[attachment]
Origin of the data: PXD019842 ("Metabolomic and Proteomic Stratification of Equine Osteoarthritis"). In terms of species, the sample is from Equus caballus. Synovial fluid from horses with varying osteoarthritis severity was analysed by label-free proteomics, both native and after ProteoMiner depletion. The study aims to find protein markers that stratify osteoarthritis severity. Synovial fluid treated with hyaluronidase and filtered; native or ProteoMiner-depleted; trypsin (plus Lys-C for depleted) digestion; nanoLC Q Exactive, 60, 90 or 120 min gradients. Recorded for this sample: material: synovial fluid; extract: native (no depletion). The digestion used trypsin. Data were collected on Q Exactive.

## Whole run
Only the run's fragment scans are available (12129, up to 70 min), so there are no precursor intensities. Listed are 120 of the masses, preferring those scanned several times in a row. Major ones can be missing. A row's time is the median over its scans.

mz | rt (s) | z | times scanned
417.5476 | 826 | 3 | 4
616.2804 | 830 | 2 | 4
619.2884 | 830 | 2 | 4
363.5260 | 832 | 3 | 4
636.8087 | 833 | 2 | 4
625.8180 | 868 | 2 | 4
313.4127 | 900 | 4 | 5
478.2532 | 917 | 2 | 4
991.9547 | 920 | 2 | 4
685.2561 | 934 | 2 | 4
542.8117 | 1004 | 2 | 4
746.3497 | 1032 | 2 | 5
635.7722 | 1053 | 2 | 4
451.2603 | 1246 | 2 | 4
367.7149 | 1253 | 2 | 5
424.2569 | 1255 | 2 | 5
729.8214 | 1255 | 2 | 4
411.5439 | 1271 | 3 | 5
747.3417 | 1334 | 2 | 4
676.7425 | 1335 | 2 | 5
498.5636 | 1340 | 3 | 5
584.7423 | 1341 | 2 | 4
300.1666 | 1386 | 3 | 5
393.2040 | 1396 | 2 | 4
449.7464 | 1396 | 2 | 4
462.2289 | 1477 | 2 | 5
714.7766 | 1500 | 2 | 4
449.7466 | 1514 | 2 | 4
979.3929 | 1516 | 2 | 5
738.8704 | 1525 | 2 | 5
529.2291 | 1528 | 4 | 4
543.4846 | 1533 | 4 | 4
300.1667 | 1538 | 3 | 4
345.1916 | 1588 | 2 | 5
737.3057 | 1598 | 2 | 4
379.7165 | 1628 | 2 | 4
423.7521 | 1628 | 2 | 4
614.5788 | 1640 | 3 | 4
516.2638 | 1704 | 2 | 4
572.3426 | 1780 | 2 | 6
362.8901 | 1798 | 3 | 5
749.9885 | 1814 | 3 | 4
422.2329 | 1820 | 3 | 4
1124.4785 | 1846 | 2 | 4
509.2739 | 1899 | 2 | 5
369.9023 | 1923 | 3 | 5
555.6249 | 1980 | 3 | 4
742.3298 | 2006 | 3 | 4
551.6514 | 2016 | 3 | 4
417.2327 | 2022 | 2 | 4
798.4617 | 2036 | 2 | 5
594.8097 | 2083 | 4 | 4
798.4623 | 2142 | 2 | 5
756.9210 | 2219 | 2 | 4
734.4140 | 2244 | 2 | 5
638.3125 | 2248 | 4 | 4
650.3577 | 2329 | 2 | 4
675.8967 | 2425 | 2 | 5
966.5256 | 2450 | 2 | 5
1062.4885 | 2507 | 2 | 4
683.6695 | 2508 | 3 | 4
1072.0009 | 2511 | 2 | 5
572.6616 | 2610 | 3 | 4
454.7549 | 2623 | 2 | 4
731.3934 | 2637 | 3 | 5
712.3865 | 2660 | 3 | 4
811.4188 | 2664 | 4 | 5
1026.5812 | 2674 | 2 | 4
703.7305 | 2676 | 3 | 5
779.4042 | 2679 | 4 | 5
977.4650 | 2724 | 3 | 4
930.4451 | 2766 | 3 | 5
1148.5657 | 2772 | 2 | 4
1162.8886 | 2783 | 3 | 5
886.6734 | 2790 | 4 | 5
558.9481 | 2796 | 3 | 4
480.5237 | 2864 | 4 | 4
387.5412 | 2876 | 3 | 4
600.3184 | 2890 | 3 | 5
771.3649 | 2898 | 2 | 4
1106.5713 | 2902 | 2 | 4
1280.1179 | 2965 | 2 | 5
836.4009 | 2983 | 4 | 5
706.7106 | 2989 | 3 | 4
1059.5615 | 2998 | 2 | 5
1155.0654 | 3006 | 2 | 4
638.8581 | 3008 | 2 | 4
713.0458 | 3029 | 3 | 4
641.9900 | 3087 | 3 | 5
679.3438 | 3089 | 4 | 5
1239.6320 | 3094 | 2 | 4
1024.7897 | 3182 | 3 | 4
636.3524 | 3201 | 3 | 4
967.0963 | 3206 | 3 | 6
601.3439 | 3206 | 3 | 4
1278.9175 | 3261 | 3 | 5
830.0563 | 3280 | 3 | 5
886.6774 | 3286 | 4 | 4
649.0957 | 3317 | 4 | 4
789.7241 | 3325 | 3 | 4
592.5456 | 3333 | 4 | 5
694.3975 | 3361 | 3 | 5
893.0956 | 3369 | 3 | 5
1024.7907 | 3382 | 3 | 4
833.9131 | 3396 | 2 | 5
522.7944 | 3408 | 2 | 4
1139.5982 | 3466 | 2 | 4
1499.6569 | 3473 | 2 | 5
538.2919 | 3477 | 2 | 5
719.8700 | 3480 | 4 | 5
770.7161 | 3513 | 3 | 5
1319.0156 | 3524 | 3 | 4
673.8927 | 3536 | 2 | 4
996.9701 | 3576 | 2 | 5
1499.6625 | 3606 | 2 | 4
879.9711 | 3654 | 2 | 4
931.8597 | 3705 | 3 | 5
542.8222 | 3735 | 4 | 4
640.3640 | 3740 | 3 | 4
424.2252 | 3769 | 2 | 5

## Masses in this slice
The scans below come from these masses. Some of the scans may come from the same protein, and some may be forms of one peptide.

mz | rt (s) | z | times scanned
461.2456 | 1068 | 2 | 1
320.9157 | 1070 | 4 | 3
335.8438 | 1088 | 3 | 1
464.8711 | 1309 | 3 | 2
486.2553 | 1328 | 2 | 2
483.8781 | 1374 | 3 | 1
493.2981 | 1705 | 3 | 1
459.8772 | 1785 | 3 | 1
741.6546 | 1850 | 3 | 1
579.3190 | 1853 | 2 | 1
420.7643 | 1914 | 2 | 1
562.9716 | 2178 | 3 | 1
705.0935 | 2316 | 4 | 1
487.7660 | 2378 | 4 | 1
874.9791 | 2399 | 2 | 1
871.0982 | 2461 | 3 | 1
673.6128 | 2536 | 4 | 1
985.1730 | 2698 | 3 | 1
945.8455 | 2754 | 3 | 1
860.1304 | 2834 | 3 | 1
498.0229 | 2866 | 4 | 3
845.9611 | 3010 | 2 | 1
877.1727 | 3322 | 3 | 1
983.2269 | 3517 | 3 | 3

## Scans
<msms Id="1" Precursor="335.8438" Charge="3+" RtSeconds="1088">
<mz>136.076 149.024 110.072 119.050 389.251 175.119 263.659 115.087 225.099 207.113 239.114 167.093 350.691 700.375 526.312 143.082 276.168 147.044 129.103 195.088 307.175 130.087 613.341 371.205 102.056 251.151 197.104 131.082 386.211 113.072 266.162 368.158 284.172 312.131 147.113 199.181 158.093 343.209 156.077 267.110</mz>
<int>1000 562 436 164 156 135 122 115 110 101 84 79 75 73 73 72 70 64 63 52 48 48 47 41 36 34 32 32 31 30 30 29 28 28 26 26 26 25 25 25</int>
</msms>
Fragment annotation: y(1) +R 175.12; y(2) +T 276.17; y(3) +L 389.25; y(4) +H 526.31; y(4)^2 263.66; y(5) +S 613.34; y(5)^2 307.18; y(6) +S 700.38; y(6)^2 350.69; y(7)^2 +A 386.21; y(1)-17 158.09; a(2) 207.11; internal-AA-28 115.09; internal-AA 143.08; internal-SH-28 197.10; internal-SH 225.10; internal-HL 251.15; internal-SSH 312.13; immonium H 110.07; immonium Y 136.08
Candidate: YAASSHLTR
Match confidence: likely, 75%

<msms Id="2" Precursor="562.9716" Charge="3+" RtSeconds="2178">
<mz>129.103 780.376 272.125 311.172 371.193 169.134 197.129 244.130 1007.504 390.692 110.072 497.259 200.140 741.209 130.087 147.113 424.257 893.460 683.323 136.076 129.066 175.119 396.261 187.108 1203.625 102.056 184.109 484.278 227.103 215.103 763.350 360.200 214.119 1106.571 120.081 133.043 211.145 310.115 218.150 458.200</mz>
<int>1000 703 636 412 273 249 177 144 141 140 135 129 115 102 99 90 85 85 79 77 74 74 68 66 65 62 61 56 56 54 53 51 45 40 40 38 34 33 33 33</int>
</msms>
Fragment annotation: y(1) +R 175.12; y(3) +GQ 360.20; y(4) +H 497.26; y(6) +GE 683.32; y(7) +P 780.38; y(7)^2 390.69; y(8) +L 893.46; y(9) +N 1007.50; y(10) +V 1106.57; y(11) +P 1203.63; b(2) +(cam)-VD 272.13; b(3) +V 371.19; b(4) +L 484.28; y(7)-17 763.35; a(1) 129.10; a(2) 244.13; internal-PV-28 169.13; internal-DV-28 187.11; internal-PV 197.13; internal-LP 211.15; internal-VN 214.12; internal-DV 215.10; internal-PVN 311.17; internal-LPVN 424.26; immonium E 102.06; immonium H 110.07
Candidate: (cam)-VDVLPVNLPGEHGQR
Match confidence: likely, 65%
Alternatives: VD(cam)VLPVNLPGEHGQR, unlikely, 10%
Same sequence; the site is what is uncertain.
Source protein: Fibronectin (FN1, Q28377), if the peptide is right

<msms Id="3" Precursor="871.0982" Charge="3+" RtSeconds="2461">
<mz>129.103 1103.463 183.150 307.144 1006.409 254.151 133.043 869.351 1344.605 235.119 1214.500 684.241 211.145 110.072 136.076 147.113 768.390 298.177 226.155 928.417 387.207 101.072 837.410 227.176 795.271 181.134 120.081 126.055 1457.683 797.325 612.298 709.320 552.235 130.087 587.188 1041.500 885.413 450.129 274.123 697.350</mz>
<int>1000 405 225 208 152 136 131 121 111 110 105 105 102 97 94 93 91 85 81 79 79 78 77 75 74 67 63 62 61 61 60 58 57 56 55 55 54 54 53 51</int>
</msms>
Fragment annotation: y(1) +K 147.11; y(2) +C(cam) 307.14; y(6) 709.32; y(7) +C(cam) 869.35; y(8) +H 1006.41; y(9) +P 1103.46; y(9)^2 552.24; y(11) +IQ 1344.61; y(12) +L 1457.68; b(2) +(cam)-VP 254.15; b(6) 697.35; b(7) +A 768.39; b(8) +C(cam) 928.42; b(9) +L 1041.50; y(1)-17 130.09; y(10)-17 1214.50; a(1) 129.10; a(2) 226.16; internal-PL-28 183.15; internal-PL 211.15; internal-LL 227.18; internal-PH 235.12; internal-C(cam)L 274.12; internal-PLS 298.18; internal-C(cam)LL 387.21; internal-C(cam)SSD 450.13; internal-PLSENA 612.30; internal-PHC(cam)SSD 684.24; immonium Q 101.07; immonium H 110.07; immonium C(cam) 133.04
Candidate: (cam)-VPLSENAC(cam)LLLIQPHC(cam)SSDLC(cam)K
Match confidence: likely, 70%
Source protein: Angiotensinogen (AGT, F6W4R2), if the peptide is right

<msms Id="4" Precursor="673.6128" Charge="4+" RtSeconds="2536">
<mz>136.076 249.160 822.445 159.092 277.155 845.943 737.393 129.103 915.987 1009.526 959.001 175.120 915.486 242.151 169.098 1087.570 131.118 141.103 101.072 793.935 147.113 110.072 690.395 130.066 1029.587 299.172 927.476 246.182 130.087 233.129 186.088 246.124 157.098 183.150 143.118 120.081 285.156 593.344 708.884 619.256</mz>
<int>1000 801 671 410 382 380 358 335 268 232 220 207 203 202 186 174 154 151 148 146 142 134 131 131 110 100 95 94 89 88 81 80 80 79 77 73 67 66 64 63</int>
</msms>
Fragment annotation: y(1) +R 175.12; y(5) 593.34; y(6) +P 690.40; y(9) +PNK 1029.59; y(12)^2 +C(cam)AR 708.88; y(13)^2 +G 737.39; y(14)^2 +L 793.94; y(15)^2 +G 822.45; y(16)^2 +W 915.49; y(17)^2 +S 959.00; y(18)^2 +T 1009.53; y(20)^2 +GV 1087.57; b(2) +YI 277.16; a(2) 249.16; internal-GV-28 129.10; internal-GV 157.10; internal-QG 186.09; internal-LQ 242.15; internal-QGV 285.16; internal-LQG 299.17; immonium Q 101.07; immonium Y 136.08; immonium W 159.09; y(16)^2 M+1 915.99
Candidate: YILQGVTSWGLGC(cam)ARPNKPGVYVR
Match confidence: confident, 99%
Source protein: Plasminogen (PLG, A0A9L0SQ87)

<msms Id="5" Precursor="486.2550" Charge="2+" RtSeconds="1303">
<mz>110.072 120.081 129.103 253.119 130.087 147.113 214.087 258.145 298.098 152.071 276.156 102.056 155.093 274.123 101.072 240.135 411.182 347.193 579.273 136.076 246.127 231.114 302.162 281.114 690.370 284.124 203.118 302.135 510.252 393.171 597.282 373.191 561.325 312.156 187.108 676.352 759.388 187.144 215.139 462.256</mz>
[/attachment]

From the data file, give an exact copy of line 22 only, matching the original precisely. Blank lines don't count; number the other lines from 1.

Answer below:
411.5439 | 1271 | 3 | 5